And there’s plenty of things that go bump in the night. Between playing a plethora of campfire games, including Chinese whispers, Charades and word-association games, I endured multiple chainsaw attacks. I saw a tent containing the most steady sleeper in the goddamn world being flipped upside down as the rest of us were saran-wrapped together in a giant ball of people. Yes, I had fireside snacks, but I also was buried alive inside a metal box along with a murderer, and forced to listen to a disturbing soundscape as a strangely furry figure gauged my reaction. We kept feeding the fire, because if it went out – that would be the end of us all. Oh, and I also danced to the chorus of “Wannabe” by The Spice Girls, happily sung by the rest of my group.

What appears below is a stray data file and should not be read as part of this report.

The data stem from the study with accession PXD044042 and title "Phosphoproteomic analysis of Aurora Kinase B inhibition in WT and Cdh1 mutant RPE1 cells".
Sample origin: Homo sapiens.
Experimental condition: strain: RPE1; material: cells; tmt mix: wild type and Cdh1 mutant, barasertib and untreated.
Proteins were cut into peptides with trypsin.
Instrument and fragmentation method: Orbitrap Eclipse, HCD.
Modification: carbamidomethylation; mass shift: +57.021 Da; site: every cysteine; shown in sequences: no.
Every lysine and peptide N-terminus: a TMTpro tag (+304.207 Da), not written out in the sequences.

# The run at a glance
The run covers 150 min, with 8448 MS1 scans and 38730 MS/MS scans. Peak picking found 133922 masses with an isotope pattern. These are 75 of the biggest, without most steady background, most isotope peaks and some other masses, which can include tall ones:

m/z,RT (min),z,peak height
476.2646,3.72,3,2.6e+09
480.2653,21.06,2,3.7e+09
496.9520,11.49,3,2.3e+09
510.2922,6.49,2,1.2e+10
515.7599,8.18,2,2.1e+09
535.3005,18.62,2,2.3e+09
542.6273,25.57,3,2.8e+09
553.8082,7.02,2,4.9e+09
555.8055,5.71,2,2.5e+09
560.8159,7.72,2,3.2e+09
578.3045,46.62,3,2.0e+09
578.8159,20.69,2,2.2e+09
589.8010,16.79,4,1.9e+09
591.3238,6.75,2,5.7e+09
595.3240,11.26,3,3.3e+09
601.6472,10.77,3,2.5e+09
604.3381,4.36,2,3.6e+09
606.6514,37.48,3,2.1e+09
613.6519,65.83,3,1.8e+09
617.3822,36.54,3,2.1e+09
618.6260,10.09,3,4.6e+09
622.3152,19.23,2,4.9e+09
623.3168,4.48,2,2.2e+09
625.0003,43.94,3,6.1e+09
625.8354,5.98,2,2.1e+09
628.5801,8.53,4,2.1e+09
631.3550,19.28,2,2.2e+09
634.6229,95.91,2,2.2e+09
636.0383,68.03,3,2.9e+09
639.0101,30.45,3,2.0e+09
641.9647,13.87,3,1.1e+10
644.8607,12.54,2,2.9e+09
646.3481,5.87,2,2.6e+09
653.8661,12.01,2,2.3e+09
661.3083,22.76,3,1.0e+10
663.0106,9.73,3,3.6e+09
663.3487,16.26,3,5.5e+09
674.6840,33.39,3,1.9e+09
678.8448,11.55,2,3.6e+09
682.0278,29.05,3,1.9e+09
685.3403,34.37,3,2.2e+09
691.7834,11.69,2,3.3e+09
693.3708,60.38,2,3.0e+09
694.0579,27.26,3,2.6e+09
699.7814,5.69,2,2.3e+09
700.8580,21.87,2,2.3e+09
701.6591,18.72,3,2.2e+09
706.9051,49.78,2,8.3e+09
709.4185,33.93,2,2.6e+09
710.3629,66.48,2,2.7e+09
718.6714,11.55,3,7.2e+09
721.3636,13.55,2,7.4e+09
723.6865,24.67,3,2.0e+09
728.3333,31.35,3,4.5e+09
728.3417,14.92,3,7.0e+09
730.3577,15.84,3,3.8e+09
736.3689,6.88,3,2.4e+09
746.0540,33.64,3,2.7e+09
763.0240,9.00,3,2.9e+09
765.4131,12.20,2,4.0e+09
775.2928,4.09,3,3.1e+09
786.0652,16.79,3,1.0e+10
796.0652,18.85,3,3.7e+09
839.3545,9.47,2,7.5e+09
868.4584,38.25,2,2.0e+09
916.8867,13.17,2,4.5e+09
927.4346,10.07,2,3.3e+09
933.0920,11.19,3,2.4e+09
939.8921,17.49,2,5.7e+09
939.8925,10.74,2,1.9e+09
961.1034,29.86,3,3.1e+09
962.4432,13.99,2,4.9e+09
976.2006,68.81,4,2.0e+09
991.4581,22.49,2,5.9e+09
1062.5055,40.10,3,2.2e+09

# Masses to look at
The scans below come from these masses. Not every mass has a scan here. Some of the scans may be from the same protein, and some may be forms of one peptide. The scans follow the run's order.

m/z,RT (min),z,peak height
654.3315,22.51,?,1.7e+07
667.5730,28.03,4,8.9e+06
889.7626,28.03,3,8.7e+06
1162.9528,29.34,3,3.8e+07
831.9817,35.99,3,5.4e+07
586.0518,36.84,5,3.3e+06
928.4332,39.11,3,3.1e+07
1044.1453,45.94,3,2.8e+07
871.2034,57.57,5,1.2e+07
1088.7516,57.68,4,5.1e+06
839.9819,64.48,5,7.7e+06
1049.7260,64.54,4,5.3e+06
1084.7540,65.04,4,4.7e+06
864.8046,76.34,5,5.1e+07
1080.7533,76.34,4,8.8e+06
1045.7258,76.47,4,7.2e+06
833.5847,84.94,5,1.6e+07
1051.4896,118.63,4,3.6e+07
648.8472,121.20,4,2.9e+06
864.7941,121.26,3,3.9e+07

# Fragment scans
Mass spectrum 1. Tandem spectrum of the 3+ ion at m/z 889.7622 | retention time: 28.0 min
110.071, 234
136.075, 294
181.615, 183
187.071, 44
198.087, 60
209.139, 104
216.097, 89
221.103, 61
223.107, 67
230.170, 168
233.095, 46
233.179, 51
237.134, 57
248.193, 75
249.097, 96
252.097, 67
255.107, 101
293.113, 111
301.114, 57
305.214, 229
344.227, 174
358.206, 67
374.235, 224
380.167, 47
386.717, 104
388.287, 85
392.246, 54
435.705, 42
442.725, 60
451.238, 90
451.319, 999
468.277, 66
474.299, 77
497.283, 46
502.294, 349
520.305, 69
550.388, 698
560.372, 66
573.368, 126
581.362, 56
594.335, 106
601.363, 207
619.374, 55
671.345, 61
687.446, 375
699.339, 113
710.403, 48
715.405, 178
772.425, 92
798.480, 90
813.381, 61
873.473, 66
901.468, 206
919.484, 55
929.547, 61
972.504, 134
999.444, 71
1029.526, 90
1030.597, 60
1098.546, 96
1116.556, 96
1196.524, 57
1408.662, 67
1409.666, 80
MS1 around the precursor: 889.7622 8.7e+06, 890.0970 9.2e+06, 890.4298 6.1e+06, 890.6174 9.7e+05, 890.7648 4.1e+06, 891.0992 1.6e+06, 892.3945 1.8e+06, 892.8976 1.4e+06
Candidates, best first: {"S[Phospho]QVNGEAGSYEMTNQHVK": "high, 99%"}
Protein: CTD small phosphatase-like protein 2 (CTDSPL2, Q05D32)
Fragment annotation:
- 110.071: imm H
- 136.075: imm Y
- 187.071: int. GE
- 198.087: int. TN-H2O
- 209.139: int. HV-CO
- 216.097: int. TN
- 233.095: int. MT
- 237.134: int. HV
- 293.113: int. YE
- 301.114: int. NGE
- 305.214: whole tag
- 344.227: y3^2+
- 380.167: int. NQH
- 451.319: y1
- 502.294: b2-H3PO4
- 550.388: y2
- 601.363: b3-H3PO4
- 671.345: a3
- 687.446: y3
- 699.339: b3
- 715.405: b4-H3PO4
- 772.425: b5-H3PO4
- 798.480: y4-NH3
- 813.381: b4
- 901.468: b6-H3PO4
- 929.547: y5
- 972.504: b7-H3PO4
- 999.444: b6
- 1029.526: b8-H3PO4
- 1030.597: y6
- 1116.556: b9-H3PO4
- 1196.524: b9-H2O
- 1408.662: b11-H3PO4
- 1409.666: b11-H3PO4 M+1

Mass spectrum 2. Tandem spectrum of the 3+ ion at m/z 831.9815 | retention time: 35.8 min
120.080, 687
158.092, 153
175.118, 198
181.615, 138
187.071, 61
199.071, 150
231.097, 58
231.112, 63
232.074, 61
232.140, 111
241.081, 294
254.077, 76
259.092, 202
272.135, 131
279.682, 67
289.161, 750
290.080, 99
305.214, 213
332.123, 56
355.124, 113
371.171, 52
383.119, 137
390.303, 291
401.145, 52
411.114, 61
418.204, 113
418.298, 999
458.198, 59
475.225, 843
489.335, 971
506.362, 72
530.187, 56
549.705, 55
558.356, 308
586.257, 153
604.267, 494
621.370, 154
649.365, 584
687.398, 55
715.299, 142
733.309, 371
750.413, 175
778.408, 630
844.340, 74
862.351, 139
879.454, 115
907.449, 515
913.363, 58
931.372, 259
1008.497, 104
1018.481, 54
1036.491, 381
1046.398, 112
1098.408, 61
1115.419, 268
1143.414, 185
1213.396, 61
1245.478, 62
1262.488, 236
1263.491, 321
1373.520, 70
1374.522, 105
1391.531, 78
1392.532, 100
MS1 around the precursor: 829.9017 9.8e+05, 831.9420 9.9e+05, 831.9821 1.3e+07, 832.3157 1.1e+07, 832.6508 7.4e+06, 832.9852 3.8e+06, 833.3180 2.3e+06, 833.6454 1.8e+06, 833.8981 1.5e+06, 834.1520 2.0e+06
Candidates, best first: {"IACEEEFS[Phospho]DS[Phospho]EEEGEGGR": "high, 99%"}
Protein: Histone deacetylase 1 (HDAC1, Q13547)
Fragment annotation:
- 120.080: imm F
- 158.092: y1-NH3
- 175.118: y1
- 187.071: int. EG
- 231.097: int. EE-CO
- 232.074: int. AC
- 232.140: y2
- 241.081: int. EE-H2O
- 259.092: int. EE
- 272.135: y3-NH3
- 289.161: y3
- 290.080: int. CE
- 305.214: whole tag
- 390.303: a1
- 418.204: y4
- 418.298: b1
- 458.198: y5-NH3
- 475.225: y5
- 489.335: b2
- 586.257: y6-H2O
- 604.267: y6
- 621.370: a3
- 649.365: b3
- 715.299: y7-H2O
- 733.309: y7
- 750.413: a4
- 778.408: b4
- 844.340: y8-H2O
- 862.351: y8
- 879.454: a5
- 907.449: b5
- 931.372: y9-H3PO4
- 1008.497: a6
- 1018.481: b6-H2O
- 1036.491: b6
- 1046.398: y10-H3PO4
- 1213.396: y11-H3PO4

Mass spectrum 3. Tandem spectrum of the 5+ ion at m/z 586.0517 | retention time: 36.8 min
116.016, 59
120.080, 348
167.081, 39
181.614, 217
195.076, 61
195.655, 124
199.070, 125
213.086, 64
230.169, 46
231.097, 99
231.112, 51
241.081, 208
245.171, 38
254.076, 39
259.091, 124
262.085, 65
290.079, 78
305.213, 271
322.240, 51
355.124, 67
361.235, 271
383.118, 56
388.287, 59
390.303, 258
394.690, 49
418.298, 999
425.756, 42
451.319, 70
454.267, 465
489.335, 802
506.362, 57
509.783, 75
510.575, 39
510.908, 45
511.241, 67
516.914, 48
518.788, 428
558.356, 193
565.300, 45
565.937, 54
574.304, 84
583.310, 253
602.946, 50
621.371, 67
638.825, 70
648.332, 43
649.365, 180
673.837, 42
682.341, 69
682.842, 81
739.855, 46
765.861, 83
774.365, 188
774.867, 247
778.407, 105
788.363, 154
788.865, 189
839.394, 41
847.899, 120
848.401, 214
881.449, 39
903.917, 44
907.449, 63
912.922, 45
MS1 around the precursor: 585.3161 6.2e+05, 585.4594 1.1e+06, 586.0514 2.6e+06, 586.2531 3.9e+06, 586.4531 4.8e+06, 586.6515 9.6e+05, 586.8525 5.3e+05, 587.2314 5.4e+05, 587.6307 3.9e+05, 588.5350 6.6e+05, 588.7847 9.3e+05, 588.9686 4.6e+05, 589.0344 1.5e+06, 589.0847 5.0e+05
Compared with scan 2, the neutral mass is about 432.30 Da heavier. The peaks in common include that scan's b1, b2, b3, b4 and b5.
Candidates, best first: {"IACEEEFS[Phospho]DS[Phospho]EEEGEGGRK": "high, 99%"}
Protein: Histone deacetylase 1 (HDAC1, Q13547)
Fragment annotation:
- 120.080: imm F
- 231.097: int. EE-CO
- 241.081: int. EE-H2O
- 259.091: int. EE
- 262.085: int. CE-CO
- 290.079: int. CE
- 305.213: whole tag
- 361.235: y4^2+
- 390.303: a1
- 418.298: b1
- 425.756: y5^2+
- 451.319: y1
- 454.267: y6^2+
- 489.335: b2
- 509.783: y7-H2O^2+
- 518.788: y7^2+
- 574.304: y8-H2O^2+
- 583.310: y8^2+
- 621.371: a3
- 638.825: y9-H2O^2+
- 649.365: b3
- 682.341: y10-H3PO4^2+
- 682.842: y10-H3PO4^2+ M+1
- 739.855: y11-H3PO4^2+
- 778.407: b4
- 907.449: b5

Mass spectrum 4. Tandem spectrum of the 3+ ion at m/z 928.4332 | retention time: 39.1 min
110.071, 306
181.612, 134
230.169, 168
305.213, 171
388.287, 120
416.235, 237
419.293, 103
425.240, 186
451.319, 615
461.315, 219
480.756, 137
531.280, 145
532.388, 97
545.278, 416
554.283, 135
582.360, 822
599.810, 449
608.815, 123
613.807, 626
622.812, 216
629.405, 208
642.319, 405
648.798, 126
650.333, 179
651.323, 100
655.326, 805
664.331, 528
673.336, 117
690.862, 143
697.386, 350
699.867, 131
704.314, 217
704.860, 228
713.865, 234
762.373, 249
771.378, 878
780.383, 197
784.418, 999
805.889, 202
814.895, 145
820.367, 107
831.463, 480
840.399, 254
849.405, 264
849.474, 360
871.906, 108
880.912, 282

It’s this barrage of random events that makes it fairly easy to criticize Scream Camp – but bear with me. Its ideas aren’t cohesive, and the bit of story that is set up quickly falls apart. Its tension arc is set up in a weird way, and the show lacks a proper finale – ending with only a beautiful sunrise and the slow realization that our tormentors would not come back this time. There was no resolution, and nothing had changed but the cleanliness of our clothes. But, strangely enough, none of that really mattered to me. The entire night is lighthearted and filled with fun, never taking itself too seriously. The highest praise I can give Scream Camp is that it was able to evoke some pretty authentic nostalgia of actually going to a summer camp with your friends and playing games that would last all night. The camp leaders and murderers all seem to be in on the joke, occasionally breaking character and bantering with each other – like they were a bunch of friends, play pretending a night of horror for a bunch of summer camp kids. Same with the team rivalry and the points you gain, there is no ulterior purpose – it’s all just a big overnight game. So yeah, the story and the feel are jumpy and incoherent, but in part, the chaos is by design. There’s an undeniable charm to the whole, a passion project of a team that just wants their guests to have a blast. It’s the weirdest thing to review. In the classical sense, this was not necessarily a great “show” – and the fact that their promotional campaign gave an appearance that narrative would be of more importance raised expectations that didn’t quite gel with the actual show. But, importantly, what the event lacked in commitment to story, it made up in other ways. It had a clear identity of its own – feeling right and very authentic. More like an extensive, chaotic game night that goes wrong in all the right ways, diving head first into random pandemonium.